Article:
If you are using local HMIs, make sure you have a separate HMI for each chunk of equipment that is upgraded. You might need more HMIs than you would if you were building your plant from scratch. If a whole piece of equipment is upgraded and on a new HMI, make sure the old equipment controls are easily accessible.
If you are upgrading from a push-button/selector switch/pilot light system to an HMI, buy more HMIs than you think you need. Avoid making people walk long distances to turn equipment on and off or get critical data. This will alleviate stress and make your project a success.
The best front end is:
- Easily maintained
For easiest maintenance, all front end screen changes would be made in one place. You can install a system like this with a single SCADA system that controls everything, leveraging thin clients or portable tablets for local control. But, this can allow for a single point of failure and can leave critical equipment uncontrollable.
You can use multiple, distributed SCADA systems, all with common screens. You still have a single point of failure on your thin client server, but perhaps this is an unnecessary feature during a server failure. This creates more cost and maintenance as several servers will need to be maintained, but if one SCADA fails you don’t lose control of your whole plant.
You can use HMIs for more distributed control. This makes migration easy. As you update each piece of equipment, you can add a dedicated HMI. Connectivity between old and new control systems is not an issue. There will be several HMIs that need to be maintained, but if all are the same model, a hardware spare can quickly be brought on line by downloading the appropriate configuration. Of course with just simple HMIs, you have limited ability to produce trending and reporting.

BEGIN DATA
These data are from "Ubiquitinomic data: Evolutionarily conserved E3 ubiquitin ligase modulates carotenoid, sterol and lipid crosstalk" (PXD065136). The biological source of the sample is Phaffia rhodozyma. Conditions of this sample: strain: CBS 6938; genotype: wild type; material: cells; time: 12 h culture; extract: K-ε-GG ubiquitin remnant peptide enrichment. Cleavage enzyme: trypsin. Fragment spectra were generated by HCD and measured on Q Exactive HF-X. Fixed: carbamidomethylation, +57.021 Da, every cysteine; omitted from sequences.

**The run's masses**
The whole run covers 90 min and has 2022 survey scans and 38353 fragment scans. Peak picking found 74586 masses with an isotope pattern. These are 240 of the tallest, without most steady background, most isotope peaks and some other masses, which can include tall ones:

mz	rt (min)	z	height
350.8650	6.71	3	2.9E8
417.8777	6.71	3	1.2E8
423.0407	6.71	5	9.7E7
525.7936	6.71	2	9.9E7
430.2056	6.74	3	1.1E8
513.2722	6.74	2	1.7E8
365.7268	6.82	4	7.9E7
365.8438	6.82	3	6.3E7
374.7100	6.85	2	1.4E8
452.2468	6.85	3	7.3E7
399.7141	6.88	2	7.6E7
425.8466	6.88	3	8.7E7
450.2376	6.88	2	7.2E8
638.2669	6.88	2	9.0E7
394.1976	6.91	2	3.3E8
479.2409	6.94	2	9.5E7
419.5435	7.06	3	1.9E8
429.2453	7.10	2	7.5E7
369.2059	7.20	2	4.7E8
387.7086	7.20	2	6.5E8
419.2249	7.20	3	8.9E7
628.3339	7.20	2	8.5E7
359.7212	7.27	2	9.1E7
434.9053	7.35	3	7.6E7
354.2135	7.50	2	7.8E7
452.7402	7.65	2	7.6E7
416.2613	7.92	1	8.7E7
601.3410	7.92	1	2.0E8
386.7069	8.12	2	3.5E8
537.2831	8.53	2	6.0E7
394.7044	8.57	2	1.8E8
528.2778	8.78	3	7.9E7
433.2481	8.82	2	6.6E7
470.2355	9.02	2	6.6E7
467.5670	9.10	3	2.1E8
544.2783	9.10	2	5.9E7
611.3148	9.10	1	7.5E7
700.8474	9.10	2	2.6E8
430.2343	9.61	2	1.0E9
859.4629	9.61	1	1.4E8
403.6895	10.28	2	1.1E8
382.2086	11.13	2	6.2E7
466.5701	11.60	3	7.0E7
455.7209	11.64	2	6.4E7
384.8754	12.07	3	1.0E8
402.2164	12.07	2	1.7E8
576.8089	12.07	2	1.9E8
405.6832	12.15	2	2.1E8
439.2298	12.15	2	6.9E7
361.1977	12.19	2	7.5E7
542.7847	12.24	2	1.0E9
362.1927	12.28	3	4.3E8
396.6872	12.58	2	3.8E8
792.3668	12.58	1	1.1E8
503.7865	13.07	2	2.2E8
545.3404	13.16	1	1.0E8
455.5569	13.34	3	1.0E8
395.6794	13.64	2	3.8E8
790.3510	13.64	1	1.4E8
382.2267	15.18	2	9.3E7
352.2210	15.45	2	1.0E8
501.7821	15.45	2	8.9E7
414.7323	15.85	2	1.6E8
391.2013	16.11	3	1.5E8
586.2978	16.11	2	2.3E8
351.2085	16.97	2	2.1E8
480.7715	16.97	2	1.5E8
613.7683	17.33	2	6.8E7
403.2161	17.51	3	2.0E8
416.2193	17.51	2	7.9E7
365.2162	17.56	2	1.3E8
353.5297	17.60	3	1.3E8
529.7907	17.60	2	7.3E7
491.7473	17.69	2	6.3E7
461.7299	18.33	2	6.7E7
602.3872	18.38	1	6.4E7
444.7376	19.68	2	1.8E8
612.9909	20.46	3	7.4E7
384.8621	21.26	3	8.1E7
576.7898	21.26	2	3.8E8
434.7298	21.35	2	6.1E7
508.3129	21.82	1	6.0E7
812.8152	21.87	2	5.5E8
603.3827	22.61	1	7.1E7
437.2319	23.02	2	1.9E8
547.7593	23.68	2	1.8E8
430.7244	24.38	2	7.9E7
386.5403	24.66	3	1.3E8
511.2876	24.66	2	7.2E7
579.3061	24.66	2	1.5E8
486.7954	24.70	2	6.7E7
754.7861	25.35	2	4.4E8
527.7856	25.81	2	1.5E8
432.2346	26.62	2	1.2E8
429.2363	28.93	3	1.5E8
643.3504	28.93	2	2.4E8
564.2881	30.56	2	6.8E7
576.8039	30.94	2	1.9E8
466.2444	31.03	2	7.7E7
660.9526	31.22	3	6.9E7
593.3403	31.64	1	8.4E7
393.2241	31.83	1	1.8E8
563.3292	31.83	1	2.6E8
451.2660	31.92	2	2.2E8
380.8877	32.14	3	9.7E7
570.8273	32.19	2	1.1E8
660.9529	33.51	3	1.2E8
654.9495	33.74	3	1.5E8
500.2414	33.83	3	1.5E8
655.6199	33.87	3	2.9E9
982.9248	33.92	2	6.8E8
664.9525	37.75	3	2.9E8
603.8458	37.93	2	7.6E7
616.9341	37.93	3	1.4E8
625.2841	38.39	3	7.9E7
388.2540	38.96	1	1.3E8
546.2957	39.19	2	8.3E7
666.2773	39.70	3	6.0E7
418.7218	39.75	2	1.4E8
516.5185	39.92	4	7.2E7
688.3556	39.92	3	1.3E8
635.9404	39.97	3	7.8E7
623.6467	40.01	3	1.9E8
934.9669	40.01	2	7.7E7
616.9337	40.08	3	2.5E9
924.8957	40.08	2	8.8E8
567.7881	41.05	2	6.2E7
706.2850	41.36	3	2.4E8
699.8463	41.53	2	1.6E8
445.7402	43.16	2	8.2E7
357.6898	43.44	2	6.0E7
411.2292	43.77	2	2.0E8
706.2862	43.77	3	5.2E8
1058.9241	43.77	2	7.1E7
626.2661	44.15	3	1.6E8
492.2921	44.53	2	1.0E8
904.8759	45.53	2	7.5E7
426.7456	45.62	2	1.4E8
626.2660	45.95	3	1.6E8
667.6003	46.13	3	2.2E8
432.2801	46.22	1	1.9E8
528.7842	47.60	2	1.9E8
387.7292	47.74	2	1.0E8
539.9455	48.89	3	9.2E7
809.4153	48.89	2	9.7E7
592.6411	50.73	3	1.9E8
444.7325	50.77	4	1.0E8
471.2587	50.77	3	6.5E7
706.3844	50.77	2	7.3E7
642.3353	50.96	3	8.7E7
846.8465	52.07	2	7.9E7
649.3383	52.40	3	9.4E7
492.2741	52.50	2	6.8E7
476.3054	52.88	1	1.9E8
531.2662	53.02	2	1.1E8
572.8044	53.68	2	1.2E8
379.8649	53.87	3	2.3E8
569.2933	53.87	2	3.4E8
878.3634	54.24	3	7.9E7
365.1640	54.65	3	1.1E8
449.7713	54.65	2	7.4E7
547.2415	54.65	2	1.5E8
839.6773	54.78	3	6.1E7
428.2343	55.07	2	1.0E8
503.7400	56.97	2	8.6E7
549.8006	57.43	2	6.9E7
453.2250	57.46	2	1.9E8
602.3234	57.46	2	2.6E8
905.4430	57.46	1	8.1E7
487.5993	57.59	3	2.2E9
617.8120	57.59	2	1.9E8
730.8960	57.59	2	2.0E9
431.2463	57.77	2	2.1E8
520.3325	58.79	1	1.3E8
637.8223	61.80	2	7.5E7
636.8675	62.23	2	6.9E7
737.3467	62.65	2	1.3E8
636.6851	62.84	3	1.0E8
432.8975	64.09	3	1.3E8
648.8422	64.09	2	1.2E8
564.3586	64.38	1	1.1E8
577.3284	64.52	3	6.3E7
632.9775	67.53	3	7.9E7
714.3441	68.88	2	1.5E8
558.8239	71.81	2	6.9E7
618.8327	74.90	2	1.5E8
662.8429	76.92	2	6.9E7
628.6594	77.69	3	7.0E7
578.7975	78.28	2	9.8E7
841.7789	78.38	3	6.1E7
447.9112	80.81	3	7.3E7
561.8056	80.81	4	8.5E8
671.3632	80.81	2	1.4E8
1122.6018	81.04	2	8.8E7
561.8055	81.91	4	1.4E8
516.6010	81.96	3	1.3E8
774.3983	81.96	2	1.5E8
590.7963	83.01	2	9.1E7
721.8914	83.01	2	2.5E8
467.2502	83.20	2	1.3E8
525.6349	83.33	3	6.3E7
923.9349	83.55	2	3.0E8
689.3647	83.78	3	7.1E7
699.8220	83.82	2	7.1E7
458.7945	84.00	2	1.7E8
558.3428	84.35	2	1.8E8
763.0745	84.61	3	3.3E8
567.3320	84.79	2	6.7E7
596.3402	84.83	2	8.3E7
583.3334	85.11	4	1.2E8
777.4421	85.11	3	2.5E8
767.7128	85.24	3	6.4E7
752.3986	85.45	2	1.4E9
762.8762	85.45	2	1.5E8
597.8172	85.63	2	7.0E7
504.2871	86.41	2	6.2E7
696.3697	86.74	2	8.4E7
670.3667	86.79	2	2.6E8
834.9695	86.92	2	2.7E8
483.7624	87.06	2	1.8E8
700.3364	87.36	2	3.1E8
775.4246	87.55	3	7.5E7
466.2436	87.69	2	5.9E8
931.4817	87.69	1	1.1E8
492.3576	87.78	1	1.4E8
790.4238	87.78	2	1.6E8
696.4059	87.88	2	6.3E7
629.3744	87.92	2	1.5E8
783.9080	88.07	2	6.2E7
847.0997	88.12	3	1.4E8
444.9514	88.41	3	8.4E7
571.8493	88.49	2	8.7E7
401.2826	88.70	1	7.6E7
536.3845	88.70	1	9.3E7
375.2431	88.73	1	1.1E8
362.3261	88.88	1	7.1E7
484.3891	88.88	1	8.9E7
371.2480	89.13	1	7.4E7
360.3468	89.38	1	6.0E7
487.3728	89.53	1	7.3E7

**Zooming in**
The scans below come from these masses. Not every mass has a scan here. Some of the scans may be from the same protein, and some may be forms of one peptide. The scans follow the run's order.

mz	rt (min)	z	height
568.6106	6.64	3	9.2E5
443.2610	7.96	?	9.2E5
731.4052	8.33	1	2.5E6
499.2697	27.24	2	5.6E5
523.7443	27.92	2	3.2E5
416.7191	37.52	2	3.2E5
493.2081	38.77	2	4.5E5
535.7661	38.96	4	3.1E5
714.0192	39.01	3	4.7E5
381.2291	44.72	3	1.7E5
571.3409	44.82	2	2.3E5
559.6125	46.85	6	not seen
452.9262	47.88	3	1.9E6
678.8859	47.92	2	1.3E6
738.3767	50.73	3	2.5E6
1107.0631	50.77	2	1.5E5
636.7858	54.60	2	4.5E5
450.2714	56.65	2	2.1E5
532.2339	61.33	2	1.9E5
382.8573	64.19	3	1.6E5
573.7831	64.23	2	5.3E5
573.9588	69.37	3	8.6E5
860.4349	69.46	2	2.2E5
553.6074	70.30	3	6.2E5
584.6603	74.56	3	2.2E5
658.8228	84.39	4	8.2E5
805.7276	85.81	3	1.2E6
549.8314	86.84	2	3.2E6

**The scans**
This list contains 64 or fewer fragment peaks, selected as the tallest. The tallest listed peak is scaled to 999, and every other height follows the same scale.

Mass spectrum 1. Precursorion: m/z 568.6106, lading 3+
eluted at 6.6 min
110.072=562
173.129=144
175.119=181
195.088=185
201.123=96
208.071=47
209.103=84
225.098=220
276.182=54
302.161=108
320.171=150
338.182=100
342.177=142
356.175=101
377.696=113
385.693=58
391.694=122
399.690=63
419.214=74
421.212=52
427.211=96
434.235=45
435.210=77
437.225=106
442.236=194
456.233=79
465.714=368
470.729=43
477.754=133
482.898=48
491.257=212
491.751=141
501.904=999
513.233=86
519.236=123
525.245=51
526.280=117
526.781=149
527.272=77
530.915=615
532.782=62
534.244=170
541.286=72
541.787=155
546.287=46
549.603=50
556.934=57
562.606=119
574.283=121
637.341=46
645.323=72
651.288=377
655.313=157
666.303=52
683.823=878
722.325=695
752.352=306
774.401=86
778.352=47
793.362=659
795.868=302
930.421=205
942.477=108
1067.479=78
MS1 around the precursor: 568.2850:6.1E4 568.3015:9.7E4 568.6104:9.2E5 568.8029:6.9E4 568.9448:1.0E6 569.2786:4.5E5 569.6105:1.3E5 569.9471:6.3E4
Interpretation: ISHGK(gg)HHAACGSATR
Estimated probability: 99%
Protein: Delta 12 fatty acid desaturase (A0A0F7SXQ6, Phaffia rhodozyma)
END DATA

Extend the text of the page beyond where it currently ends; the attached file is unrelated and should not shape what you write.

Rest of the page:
Some plants use a mix of SCADA and HMIs. This allows for the benefits of both a SCADA system and the distributed control of an HMI. Unfortunately, having to pay someone to program both a SCADA and a local HMI is costly and changes are not necessarily made identically on both devices.
As I’ve said in previous blog, it is best to convert the front end first. Make sure the operators are proficient using it before changing the control system hardware. During the upgrade to a new control system, you need the operators to be able to operate both the new and existing equipment and be able to run things in a less than ideal situation. Don’t make things any more difficult on your operators than you have to. You all have to work together during a control system conversion. It can be frustrating for everyone and operators who are comfortable and proficient can save your ass when something goes awry.
Read the next blog in this series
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About the Author
Julie Gruenholz is a Senior Control Systems Engineer for Hallam-ICS. As an Electrical Engineer, she has been designing, installing, modifying and programming control systems since 1991.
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Hallam-ICS is an engineering and automation company that designs MEP systems for facilities and plants, engineers control and automation solutions, and ensures safety and regulatory compliance through arc flash studies, commissioning, and validation. Our offices are located in Massachusetts, Connecticut, New York, Vermont and North Carolina and our projects take us world-wide.